MCDERMOTT: This album doesn’t have any covers, but so many people know you as a “cover artist.” When you choose the songs that you’re going to cover what is the process like? What makes you want to cover a song?

BIRDY: It’s hearing something that I could make completely different. I loved all the songs I covered on the first album, but I also didn’t know them that well. I was able to change them, because when you know something really well, you end up doing what it already is. The covers album, for me, was really an experiment. I was in school at the time, so it was me having a chance to work on my own writing and put something out at the same time. I’ve never been that big on covers, to be honest. That album was an experiment.

MCDERMOTT: I also wanted to talk about your work with films. You contributed to the song “Learn Me Right” for the soundtrack of Brave, which earned a Grammy nomination, and you’ve had songs on other soundtracks, like The Fault in Our Stars, as well. What was it like writing specifically for a movie?

BIRDY: [For The Fault in Our Stars,] I had read the book and saw a screening of the movie. It was so moving, obviously, and I started writing this song with the piano and then I wrote the story for it. I also wrote a song for The Hunger Games and I got to sing on the Mumford and Sons song for Brave. I love writing for film; it’s my favorite thing. I’d love to do more of it. When I’m writing [for films], I’m always influenced by the stories. Sometimes I just make stuff up, but it’s writing a story for something that you’re inspired by. I’ve always worked like that, so writing for films is really natural.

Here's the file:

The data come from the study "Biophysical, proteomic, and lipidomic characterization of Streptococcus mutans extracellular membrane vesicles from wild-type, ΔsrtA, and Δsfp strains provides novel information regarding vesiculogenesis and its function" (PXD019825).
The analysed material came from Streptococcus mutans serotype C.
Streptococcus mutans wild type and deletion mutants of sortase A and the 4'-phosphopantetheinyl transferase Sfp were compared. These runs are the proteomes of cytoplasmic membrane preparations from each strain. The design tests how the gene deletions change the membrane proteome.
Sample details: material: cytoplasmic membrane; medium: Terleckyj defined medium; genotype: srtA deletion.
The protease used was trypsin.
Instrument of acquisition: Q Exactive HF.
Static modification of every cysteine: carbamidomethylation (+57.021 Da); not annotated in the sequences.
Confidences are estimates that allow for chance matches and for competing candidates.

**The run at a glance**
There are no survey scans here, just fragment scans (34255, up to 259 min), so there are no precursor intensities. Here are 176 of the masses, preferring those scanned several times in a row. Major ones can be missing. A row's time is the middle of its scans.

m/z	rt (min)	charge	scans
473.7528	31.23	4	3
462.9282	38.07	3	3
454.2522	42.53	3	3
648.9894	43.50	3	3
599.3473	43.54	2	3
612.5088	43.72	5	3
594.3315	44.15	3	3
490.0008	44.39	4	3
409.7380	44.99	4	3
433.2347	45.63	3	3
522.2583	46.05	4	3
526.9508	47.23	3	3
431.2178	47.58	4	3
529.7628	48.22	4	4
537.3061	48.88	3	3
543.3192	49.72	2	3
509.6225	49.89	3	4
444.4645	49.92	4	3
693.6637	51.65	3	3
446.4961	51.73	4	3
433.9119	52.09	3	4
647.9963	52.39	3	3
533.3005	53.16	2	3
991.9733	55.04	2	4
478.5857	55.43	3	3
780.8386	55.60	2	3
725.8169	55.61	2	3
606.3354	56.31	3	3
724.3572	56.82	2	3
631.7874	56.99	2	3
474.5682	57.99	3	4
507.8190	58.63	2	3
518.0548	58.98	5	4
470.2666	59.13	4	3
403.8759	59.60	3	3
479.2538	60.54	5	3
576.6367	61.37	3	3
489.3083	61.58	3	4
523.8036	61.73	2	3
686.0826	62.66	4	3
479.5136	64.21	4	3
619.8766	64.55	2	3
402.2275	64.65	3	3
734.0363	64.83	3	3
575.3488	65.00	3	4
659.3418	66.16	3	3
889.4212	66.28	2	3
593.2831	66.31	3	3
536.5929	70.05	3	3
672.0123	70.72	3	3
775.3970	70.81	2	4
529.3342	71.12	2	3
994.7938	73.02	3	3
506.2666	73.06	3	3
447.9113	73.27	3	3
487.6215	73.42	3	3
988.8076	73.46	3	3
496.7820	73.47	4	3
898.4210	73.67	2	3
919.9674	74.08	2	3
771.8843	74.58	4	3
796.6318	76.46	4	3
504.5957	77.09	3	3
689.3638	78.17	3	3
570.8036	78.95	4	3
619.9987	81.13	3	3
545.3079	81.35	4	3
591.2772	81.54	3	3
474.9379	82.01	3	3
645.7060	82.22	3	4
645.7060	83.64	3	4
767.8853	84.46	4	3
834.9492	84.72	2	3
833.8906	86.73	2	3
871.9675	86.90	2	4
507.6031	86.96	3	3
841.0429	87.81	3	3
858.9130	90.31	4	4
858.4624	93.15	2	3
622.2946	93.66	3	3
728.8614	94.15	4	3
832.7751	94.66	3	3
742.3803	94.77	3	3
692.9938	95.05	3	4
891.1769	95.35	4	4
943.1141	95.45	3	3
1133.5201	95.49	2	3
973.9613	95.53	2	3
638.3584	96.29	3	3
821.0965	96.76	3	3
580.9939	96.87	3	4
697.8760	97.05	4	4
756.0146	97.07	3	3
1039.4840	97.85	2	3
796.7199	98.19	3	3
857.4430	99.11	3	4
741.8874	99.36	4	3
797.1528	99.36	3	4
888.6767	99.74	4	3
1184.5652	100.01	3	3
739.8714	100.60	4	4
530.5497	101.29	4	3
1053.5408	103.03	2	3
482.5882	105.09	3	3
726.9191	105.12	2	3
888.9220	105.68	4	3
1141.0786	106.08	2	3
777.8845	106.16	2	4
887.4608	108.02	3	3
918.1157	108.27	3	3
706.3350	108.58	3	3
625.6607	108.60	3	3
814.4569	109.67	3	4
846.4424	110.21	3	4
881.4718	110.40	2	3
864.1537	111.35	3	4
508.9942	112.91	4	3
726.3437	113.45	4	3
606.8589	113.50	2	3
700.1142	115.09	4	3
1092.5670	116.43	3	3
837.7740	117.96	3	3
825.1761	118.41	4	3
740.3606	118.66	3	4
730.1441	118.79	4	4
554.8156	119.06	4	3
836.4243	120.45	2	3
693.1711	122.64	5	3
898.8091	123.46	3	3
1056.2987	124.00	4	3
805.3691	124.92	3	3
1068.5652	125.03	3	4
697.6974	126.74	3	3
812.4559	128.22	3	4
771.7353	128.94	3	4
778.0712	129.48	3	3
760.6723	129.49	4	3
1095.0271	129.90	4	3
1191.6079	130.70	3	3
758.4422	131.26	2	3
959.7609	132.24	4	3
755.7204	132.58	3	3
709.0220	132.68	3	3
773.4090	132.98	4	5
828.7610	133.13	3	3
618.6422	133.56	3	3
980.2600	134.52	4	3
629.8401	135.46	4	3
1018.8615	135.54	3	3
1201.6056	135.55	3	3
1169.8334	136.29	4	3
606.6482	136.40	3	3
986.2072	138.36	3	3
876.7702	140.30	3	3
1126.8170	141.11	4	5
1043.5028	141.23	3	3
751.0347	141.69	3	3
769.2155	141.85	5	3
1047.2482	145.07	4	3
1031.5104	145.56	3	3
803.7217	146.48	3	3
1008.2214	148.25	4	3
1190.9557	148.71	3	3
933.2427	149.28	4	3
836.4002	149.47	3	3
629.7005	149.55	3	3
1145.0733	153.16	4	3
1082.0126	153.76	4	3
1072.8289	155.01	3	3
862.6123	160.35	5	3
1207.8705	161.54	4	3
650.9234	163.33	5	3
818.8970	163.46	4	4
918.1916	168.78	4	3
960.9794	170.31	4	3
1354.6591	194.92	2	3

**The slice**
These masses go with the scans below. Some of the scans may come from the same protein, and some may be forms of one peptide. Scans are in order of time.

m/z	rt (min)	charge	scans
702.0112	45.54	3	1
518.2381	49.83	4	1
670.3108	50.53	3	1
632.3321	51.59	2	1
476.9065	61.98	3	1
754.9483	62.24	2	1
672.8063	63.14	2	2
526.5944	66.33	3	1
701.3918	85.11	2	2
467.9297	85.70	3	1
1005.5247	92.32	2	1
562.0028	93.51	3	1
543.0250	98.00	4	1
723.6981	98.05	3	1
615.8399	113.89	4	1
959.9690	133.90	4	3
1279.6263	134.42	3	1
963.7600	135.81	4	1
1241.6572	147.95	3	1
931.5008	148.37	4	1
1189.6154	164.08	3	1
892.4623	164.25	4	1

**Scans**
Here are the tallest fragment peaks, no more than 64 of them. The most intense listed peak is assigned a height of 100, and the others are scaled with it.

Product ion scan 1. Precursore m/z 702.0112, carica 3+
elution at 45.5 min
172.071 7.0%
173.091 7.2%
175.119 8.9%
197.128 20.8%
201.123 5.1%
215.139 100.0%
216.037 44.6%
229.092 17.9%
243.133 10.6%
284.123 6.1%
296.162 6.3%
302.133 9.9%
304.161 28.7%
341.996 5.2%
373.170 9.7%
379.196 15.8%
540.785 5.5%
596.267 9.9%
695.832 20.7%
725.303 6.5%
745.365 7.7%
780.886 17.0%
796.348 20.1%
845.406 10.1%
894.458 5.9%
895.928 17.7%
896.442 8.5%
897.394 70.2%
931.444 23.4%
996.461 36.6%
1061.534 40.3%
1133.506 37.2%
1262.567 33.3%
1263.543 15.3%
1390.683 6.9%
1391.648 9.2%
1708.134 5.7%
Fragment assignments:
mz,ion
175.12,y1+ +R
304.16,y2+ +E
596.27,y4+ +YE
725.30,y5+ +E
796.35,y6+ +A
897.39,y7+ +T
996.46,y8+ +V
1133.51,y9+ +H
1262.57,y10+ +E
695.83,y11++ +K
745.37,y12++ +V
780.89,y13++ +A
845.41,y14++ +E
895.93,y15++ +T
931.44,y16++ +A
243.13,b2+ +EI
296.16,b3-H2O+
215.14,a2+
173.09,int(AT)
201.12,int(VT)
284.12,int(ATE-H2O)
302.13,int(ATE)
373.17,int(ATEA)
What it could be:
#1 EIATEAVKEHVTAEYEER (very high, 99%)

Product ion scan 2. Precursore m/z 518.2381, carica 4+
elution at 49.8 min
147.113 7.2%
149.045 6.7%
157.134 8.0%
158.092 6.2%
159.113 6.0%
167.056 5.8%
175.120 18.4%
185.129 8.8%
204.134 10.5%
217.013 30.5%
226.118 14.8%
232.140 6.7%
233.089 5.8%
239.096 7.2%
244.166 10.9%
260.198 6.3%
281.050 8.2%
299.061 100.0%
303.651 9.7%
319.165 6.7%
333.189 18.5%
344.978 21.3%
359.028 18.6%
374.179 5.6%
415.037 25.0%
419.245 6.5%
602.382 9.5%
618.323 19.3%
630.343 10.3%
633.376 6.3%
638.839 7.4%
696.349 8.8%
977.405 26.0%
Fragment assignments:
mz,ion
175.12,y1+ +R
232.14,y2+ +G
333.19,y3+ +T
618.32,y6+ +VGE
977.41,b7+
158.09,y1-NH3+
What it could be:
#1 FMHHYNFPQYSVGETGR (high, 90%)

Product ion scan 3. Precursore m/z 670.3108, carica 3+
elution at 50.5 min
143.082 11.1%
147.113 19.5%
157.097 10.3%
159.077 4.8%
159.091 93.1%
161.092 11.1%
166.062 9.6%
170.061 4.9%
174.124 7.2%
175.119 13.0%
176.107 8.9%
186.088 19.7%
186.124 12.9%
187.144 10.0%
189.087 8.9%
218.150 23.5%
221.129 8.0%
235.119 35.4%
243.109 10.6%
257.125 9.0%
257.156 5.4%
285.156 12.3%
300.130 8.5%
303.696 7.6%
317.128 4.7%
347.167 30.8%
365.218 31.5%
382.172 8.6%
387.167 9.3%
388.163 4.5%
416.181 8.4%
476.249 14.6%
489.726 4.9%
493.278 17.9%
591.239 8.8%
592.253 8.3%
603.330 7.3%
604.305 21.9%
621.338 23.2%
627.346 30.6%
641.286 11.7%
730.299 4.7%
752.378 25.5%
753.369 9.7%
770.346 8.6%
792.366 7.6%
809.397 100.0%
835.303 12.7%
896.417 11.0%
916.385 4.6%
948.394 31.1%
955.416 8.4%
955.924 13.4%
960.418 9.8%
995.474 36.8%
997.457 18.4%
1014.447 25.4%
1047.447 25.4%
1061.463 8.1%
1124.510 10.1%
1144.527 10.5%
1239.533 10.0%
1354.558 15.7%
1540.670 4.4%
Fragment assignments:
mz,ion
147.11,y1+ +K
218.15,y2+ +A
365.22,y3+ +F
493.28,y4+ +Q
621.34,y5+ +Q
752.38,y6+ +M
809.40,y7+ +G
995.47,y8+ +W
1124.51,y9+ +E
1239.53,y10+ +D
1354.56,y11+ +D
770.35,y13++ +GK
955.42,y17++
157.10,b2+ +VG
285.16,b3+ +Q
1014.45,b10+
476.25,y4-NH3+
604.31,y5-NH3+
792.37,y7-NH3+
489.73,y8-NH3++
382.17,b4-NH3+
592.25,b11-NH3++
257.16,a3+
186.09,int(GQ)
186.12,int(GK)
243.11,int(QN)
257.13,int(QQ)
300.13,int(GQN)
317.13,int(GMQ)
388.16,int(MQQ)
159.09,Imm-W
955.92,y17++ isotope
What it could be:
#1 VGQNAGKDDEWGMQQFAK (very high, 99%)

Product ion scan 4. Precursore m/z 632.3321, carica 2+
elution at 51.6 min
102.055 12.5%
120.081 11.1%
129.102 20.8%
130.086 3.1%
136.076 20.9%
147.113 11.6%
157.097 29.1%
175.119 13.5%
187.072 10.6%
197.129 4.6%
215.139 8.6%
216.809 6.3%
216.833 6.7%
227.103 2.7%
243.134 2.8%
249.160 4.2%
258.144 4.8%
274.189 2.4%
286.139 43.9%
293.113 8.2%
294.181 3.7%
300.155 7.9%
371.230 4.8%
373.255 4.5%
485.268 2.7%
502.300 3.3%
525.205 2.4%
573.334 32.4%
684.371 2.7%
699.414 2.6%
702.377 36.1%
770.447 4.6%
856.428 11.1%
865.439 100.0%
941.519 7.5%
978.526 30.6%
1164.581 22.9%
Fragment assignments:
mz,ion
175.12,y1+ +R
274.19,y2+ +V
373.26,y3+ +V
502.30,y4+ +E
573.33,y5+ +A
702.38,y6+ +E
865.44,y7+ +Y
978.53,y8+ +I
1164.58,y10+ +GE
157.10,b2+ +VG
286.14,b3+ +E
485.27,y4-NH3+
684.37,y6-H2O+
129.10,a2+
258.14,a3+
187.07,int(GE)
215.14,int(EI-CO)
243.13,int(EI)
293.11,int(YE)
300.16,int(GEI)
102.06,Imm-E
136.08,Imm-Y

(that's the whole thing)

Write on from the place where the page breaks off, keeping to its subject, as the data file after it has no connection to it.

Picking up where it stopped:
MCDERMOTT: What are some of the recent stories that have inspired you?

BIRDY: Actually, my album’s kind of inspired by a book called Memoirs of a Geisha. I was inspired by the landscapes that were described because I have never been to Japan, but I felt like I was there and I felt like I knew it. It’s about this girl who is ripped from her family and forced to become a geisha, and she’s in this completely different world from where she grew up. That resonates with me…I watched the film as well, but I read the book first.

MCDERMOTT: When you’re watching a film are you consciously aware of the score?

BIRDY: No. Actually, when I was watching The Fault in Our Stars and my song came on, it ruined the moment because I couldn’t think of anything else. Normally it just feels like a part of the whole experience. For me, a movie can be moving—you’re crying and you don’t know why—but it’s because of the music. It’s because of the combination.

MCDERMOTT: Aside from music, what inspires you? What do you do in your down time?

BIRDY: I love art. I love painting. I like painting people, drawing people and their faces, but I’m not that good. I was probably better at school because I was more practiced. I just really enjoy it. I also love being in the country. When I have time off, I just go back home because I cherish the time with my family a lot more after being away.